Miranda Harcourt and Stuart McKenzie’s The Changeover is an unusual and mostly enjoyable hybrid of disparate fantasy styles. Based on the 1984 young adult novel by Margaret Mahy, the film suggests a superhero origin story, developing a convoluted internal mythology involving a coven of benevolent witches, an evil vampiric “larva” who sucks the youthful vitality out of young children, and a “sensitive” schoolgirl, Laura (Erana James), who receives psychic premonitions of future harm. When the larva, Carmody (Timothy Spall), picks Laura’s kid brother (Benji Purchase) as his next victim, it’s up to her to save him.

It can be a little difficult to keep the story’s mythos straight, particularly when, in its final third, the film launches into a lengthy Inception-style action sequence that takes place entirely in a dream realm. By the time the credits roll, it’s not entirely clear what just happened, and exactly why. McKenzie’s script has to resort to voiceover narration—present only in the very beginning and end of the film—to fill in some of the gaps, and even then, not every piece of the puzzle seems to fit together. This makes for an ultimately somewhat confusing and unsatisfying viewing experience, at least for anyone who’s never read Mahy’s supernatural teen romance. But sometimes it’s better to feel a little lost than to know too much: The film confidently powers ahead without feeling the need, as so many fantasy stories do, to halt the momentum every reel or two to offer a dull exposition dump.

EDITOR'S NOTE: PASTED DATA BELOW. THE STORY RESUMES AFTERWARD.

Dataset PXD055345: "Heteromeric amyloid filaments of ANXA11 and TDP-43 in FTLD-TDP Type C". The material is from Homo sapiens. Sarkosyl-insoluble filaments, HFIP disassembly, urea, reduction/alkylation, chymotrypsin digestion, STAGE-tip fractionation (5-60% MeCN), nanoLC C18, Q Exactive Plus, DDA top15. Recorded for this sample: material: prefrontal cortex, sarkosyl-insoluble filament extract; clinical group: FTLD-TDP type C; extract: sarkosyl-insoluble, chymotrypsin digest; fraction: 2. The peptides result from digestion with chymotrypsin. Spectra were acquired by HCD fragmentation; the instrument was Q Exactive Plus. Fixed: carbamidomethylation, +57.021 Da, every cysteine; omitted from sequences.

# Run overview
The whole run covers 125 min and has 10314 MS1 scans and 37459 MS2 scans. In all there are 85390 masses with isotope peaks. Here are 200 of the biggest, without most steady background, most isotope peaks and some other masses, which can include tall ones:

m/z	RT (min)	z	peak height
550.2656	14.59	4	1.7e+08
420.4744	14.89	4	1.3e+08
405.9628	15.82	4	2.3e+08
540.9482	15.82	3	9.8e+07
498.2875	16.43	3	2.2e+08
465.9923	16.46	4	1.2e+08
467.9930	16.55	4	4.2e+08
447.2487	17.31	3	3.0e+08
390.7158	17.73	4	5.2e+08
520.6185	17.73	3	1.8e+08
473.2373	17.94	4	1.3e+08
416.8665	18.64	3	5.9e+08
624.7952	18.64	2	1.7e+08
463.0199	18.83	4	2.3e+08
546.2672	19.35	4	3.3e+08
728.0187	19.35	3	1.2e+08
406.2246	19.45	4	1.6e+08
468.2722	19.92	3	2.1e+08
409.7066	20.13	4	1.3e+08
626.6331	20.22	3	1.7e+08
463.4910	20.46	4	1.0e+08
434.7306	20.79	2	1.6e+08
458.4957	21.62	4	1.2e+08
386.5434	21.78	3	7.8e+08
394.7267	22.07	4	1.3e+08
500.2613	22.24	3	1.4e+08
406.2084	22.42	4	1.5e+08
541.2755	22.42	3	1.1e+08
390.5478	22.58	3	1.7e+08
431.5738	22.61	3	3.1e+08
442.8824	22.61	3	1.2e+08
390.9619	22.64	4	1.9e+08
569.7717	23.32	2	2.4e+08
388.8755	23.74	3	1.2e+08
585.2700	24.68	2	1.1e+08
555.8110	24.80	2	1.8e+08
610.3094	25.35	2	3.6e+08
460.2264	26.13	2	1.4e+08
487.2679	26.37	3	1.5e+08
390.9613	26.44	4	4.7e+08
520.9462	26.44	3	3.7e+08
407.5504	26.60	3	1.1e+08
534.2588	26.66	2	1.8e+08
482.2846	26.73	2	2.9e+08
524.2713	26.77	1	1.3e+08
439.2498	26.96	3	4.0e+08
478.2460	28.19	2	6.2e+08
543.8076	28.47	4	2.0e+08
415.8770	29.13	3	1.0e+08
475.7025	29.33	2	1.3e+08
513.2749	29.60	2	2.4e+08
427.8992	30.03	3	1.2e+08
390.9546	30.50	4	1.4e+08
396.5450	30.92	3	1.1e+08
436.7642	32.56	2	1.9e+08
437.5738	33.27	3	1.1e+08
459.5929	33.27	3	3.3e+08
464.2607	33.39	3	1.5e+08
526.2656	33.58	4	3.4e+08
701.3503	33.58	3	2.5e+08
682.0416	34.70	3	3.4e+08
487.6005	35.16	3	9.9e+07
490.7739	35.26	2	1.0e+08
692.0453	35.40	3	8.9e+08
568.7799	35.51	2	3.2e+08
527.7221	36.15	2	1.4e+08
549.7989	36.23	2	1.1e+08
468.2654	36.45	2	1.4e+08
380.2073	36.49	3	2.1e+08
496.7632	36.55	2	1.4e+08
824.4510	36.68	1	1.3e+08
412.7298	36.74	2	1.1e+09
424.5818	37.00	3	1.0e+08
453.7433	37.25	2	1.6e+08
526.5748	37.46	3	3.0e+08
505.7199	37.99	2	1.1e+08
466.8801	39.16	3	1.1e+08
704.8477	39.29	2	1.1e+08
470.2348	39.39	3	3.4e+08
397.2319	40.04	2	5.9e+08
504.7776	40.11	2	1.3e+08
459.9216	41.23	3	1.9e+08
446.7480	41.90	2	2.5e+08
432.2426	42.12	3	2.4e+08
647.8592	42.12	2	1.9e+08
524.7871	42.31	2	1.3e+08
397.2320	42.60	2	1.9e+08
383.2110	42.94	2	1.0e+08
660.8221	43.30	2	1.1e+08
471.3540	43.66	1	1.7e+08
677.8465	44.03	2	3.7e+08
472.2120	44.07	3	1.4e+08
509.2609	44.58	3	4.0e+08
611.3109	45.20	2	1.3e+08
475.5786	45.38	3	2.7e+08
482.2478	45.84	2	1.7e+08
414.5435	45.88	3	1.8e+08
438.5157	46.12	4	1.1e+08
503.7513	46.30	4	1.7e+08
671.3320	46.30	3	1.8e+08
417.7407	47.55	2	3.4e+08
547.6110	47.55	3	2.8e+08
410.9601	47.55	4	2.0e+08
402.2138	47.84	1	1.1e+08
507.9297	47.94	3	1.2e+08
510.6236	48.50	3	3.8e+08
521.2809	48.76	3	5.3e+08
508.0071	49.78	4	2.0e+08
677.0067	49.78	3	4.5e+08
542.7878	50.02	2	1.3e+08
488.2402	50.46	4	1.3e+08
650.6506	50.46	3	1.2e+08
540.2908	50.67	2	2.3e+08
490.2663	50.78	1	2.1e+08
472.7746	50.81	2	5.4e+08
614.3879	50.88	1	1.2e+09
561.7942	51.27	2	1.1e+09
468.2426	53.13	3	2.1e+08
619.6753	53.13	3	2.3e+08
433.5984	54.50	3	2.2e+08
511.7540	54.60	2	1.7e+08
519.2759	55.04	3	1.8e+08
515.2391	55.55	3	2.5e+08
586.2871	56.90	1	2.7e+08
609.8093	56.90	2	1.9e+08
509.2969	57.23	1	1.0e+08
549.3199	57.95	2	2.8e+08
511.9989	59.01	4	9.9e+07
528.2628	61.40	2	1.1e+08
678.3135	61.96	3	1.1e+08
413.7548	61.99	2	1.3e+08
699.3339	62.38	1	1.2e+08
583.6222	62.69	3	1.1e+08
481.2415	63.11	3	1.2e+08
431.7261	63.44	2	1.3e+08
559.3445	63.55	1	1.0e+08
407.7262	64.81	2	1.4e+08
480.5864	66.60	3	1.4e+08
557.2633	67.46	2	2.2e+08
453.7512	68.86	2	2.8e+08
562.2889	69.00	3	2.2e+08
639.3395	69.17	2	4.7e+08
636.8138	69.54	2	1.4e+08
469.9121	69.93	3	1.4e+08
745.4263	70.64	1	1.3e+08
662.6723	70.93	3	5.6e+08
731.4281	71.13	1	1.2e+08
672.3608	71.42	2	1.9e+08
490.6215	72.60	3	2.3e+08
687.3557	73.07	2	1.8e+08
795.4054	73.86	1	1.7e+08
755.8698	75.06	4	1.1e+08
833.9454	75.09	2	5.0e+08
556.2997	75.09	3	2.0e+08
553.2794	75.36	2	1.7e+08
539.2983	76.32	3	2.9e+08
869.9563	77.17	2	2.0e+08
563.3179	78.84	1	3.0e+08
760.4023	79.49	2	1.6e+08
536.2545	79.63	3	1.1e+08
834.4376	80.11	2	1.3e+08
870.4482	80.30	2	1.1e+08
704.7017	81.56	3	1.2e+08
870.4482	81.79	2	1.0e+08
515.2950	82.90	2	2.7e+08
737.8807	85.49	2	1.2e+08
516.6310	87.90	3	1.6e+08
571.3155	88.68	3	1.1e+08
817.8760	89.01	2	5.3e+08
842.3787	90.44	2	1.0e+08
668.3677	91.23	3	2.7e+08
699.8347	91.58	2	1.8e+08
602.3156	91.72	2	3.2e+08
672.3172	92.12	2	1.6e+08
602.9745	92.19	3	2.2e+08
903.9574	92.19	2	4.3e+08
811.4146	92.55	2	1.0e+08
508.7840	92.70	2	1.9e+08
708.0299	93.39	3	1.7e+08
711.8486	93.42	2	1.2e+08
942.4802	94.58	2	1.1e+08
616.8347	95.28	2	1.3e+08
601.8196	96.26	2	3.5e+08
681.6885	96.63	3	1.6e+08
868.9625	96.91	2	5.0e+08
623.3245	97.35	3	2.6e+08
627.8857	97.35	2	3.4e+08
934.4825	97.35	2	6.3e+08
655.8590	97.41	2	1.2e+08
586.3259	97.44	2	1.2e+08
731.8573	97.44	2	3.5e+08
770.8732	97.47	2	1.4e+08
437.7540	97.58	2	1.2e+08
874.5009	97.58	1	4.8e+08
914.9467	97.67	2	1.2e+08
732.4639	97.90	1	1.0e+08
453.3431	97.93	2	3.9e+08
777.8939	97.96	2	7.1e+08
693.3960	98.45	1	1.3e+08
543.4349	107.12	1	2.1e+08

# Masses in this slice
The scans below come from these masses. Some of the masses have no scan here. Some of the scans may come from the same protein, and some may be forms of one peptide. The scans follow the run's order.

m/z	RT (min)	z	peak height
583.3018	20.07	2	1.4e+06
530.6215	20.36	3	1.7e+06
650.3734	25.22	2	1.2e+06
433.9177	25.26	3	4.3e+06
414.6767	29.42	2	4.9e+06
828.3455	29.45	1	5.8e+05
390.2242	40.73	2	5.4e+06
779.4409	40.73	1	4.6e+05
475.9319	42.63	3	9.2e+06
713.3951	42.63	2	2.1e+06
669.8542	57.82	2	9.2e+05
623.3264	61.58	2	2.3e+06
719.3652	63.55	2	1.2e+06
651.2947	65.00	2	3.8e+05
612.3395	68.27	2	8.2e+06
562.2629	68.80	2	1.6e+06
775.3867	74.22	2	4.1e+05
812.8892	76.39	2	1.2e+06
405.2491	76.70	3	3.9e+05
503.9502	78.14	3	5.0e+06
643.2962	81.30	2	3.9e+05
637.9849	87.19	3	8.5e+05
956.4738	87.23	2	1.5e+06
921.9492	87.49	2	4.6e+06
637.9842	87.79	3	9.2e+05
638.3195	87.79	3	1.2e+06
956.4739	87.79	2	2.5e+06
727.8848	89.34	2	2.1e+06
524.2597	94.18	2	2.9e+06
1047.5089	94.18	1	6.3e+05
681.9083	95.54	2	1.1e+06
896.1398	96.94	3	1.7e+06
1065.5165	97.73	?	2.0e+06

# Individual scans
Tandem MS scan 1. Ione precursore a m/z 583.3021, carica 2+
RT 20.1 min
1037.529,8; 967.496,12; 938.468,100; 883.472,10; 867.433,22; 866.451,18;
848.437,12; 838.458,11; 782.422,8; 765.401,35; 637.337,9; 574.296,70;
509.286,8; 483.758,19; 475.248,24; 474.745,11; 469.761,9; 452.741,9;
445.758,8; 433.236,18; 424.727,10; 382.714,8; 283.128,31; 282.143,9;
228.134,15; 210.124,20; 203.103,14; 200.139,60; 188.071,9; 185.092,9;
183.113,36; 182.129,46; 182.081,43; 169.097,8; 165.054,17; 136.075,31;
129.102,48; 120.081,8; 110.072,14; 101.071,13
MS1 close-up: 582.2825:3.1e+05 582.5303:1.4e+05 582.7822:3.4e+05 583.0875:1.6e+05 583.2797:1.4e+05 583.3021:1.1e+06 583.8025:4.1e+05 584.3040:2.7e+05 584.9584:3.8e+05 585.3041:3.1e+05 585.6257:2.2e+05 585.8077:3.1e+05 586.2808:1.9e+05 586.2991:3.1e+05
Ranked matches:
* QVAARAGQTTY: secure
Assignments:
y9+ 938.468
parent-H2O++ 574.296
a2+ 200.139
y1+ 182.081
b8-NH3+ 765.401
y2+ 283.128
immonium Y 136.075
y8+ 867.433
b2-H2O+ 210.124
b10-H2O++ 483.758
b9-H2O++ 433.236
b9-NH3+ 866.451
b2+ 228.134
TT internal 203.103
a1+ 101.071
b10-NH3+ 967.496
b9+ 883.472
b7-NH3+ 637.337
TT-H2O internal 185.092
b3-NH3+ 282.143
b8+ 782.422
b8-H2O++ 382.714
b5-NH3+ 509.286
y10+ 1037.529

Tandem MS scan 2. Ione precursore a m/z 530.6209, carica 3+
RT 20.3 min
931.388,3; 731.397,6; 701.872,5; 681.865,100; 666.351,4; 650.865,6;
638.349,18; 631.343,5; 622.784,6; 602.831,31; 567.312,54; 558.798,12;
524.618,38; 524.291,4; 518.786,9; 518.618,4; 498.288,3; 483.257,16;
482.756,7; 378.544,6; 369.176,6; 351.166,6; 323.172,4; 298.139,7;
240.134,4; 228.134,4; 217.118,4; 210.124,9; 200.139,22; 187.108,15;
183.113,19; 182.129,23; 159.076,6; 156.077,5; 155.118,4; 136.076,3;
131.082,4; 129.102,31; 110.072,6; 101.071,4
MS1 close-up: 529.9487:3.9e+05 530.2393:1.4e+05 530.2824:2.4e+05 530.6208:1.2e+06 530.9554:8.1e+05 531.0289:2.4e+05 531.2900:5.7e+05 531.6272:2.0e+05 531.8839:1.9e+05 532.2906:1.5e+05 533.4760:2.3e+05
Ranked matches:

As directors, Harcourt and McKenzie eschew the soporific melancholia of teen fantasy films like Twilight in favor of a lithe, angular visual approach—including impressionistic close-ups and skittering, almost Michael Mann-ish handheld shots—that grounds the story’s supernatural goings-on in a sense of reality without draining them of their fantastical charm. Spall strikes a similarly appealing balance between plausibility and outright camp, digging into his villainous role with teeth-gnashing glee. Pitched somewhere between a deranged hobo and Mr. Dark from Something Wicked This Way Comes, his performance provides a fun yet menacing foil to James’s haunted, obsessive turn as Laura.

Even when the specific details of the film’s plot may seem silly or confused, Laura remains credible and compelling. It’s this carefully managed equilibrium between the inherent preposterousness of its mystical milieu and the convincing emotional reality of Laura’s journey that ultimately makes The Changeover, for all its muddled mythos, a lively and engaging excursion into an unusually naturalistic world of magic.

Cast: Timothy Spall, Melanie Lynskey, Lucy Lawless, Nicholas Galitzine, Erana James, Kate Harcourt, Benji Purchase, Ella Edward, Thomasin McKenzie, Claire Van Beek Director: Miranda Harcourt, Stuart McKenzie Screenwriter: Stuart McKenzie Distributor: Vertical Entertainment Running Time: 95 min Buy: Book